A Commitment to the Covenant

Aug 30, 2015

הַיּוֹם הַזֶּה יְהֹוָה אֱלֹהֶיךָ מְצַוְּךָ לַעֲשׂוֹת אֶת־הַחֻקִּים הָאֵלֶּה וְאֶת־הַמִּשְׁפָּטִים וְשָׁמַרְתָּ וְעָשִׂיתָ אוֹתָם בְּכָל־לְבָבְךָ וּבְכָל־נַפְשֶׁךָ׃

Hashem your God commands you this day to observe these laws and rules; observe them faithfully with all your heart and soul.

Deuteronomy 26:16

וְשָׁמַעְתָּ בְּקוֹל יְהֹוָה אֱלֹהֶיךָ וְעָשִׂיתָ אֶת־מִצְוׂתָו וְאֶת־חֻקָּיו אֲשֶׁר אָנֹכִי מְצַוְּךָ הַיּוֹם׃

Heed Hashem your God and observe His commandments and His laws, which I enjoin upon you this day.

Deuteronomy 27:10

Moses reminds the people that they have committed this day to accept God and follow in His ways, and in return, God has accepted them as His people, to protect and to treasure. Moses and the elders then command the people together to record the words of the covenant on stones once they cross the Jordan, and along with it, a stone altar. The stones and the altar are to be set up at Mount Ebal, and the altar is to be used for peace-offerings. Then Moses and the priests and Levites declare that on this day, they have become God’s people.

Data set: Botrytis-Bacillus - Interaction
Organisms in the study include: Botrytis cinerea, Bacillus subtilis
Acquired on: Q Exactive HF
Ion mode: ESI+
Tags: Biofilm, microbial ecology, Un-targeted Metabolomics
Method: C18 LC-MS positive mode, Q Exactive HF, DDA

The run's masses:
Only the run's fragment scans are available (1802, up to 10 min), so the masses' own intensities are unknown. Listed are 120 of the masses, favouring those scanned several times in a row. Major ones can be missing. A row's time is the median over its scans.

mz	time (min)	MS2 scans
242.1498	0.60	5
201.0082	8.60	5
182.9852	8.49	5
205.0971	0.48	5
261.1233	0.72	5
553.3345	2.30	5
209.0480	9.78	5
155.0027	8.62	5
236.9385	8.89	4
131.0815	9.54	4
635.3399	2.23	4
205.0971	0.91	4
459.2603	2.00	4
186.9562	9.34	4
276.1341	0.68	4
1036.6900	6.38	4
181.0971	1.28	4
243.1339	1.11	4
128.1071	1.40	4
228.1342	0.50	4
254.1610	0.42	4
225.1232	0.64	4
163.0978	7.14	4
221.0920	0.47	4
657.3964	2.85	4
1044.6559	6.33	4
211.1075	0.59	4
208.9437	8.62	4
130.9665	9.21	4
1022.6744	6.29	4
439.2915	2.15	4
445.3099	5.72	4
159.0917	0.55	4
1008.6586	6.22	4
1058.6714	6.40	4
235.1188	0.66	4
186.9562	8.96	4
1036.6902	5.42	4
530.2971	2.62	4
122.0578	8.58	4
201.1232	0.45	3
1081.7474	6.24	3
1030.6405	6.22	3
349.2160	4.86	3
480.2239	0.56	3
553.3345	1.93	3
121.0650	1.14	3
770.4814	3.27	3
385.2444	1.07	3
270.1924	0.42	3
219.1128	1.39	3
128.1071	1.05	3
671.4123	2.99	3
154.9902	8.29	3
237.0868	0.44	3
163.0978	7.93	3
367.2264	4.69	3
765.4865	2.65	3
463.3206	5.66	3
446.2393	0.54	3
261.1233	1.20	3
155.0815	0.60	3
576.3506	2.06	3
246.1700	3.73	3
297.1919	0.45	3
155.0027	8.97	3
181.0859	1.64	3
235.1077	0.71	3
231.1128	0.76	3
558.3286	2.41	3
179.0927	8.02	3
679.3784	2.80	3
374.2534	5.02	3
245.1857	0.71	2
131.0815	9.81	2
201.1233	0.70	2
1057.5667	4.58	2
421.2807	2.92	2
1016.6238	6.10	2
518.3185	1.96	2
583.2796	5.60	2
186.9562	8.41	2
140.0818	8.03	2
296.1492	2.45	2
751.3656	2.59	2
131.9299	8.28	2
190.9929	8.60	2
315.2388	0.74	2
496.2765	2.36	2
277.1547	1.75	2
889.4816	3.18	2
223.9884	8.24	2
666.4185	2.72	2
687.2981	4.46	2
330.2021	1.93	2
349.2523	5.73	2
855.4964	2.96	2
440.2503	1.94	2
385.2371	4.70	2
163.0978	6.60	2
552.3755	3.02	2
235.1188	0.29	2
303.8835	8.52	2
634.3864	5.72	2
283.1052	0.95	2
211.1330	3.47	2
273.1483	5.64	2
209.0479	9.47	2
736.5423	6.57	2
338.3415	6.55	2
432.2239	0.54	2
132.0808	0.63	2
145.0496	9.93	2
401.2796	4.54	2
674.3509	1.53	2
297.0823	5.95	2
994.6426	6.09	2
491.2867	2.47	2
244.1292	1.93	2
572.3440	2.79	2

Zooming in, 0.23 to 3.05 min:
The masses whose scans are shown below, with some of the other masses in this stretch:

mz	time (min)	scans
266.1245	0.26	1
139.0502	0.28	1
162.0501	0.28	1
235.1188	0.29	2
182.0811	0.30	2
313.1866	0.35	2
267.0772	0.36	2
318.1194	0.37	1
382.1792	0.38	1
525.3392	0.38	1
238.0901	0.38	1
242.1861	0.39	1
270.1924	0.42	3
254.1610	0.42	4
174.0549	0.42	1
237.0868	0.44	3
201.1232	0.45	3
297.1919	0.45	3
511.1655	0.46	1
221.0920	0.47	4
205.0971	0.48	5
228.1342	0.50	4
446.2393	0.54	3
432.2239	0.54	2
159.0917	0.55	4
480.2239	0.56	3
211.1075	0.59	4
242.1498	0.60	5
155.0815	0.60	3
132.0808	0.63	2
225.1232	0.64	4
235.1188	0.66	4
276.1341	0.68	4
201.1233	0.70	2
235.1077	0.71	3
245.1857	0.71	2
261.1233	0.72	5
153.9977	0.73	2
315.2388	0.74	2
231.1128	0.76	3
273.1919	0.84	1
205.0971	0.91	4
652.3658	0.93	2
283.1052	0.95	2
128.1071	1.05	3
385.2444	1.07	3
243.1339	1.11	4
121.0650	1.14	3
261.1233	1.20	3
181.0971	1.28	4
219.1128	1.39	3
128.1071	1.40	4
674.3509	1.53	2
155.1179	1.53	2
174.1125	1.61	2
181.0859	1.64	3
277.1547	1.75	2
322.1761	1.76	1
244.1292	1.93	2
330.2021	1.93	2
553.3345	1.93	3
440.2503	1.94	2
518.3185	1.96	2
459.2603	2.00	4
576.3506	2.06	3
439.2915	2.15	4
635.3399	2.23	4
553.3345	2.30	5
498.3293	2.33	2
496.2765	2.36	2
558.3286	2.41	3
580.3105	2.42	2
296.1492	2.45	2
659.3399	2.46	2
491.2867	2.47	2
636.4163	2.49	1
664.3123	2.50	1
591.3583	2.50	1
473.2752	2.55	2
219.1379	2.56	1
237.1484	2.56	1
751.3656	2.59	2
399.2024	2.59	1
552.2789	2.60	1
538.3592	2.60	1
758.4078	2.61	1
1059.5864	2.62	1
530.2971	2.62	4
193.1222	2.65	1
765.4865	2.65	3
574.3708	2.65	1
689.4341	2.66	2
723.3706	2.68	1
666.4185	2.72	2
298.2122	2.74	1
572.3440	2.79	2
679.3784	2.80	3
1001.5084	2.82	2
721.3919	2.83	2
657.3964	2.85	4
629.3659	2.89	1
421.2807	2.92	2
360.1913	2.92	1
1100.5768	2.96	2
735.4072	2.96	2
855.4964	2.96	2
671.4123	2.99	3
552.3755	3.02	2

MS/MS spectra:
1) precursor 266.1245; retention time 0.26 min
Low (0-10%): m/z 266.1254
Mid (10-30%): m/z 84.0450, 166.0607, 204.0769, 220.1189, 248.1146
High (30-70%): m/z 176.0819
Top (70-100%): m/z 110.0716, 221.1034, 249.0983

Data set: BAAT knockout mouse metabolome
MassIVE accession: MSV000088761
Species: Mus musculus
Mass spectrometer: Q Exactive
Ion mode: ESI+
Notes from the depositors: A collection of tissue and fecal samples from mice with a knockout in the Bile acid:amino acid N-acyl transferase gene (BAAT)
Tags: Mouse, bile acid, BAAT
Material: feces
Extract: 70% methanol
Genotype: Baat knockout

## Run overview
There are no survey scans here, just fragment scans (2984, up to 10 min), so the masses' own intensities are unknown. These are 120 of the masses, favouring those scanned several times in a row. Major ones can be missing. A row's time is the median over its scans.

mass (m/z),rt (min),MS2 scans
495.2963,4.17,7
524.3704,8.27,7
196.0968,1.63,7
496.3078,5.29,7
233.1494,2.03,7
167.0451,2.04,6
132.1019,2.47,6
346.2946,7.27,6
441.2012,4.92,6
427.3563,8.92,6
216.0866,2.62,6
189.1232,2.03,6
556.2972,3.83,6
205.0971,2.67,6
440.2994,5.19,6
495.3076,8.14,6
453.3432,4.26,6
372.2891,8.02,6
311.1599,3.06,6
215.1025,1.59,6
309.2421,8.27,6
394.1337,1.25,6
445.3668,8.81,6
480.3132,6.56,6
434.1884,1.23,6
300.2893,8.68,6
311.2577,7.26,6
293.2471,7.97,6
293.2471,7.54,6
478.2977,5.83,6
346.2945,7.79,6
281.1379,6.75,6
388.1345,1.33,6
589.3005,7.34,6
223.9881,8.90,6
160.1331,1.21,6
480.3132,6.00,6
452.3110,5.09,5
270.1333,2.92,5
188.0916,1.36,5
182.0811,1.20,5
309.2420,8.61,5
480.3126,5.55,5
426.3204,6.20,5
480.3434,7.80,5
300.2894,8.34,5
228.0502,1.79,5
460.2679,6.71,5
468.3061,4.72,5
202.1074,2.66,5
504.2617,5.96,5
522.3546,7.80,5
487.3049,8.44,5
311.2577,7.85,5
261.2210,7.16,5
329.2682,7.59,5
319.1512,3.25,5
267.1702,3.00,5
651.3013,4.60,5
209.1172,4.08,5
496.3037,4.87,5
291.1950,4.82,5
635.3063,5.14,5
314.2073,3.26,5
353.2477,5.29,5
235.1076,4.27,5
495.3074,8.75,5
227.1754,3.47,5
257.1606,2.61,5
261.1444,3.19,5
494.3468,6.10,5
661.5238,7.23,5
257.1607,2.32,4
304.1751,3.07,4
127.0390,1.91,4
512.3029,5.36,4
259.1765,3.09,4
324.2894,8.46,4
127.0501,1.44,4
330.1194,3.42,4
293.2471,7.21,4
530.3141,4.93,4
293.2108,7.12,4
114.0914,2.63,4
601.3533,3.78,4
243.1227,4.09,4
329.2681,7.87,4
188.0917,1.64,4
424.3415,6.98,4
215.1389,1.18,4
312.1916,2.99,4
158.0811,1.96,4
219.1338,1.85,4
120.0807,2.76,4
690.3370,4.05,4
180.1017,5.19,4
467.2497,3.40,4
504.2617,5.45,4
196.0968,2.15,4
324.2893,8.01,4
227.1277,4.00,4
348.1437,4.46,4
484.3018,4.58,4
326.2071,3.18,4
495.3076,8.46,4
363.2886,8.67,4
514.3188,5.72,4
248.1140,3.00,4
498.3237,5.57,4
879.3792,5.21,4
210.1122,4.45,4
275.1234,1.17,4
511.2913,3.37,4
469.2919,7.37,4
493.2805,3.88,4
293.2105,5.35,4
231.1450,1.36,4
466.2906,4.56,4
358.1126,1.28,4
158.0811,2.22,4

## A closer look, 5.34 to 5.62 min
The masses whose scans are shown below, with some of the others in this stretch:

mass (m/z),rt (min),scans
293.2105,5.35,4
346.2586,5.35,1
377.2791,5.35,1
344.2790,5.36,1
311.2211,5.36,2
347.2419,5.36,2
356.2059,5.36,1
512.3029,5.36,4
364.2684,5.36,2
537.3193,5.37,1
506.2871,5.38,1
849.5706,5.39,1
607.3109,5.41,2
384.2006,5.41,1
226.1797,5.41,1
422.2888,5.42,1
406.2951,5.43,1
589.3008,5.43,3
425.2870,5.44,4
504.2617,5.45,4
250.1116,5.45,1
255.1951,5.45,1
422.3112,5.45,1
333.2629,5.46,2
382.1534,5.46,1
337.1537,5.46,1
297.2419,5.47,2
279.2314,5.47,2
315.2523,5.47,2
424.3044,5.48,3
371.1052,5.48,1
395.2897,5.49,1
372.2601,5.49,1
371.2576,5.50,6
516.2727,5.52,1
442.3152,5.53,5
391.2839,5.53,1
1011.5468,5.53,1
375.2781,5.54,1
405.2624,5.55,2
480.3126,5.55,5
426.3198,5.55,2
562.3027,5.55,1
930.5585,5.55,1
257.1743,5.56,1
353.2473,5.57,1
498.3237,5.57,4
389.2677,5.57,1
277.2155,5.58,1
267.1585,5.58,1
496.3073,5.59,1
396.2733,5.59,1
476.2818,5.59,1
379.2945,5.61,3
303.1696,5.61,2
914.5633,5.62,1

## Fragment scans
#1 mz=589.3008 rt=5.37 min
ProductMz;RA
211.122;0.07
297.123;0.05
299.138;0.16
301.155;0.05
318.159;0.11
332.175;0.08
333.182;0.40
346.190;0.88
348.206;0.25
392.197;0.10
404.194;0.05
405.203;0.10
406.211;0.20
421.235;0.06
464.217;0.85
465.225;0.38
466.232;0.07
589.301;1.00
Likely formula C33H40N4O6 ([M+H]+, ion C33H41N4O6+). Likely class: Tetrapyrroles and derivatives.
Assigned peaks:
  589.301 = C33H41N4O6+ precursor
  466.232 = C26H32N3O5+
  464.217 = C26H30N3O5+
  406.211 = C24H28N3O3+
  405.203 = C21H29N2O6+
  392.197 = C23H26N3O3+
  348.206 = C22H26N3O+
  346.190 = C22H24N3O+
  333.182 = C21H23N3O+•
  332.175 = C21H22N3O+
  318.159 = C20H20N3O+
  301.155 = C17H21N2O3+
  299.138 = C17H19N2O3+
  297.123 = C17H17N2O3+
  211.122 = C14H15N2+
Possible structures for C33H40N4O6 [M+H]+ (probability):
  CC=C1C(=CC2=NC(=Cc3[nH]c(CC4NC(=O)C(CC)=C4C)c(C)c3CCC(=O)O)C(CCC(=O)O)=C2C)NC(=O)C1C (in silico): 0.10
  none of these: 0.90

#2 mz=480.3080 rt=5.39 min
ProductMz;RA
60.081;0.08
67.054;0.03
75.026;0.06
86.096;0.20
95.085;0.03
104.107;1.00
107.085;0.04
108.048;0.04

The Israel Bible notes that the reaffirmation of the covenant, started in this passage and continuing in the next, was to take place at the mountains of Gerizim and Ebal. The actual fulfilment of this ceremony took place in Joshua 8:30-35. Israeli archaeologist Adam Zertal discovered an altar at the foot of Mount Ebal that he believes is the one commanded here. Once an atheist, Zertal now believes, “It is impossible to explore Israel’s origins without the Bible.”


Virtual Classroom Discussion

Why do you think the people must record the words of the covenant once they have crossed the Jordan? Why are the tablets in the ark and the Torah scroll not enough?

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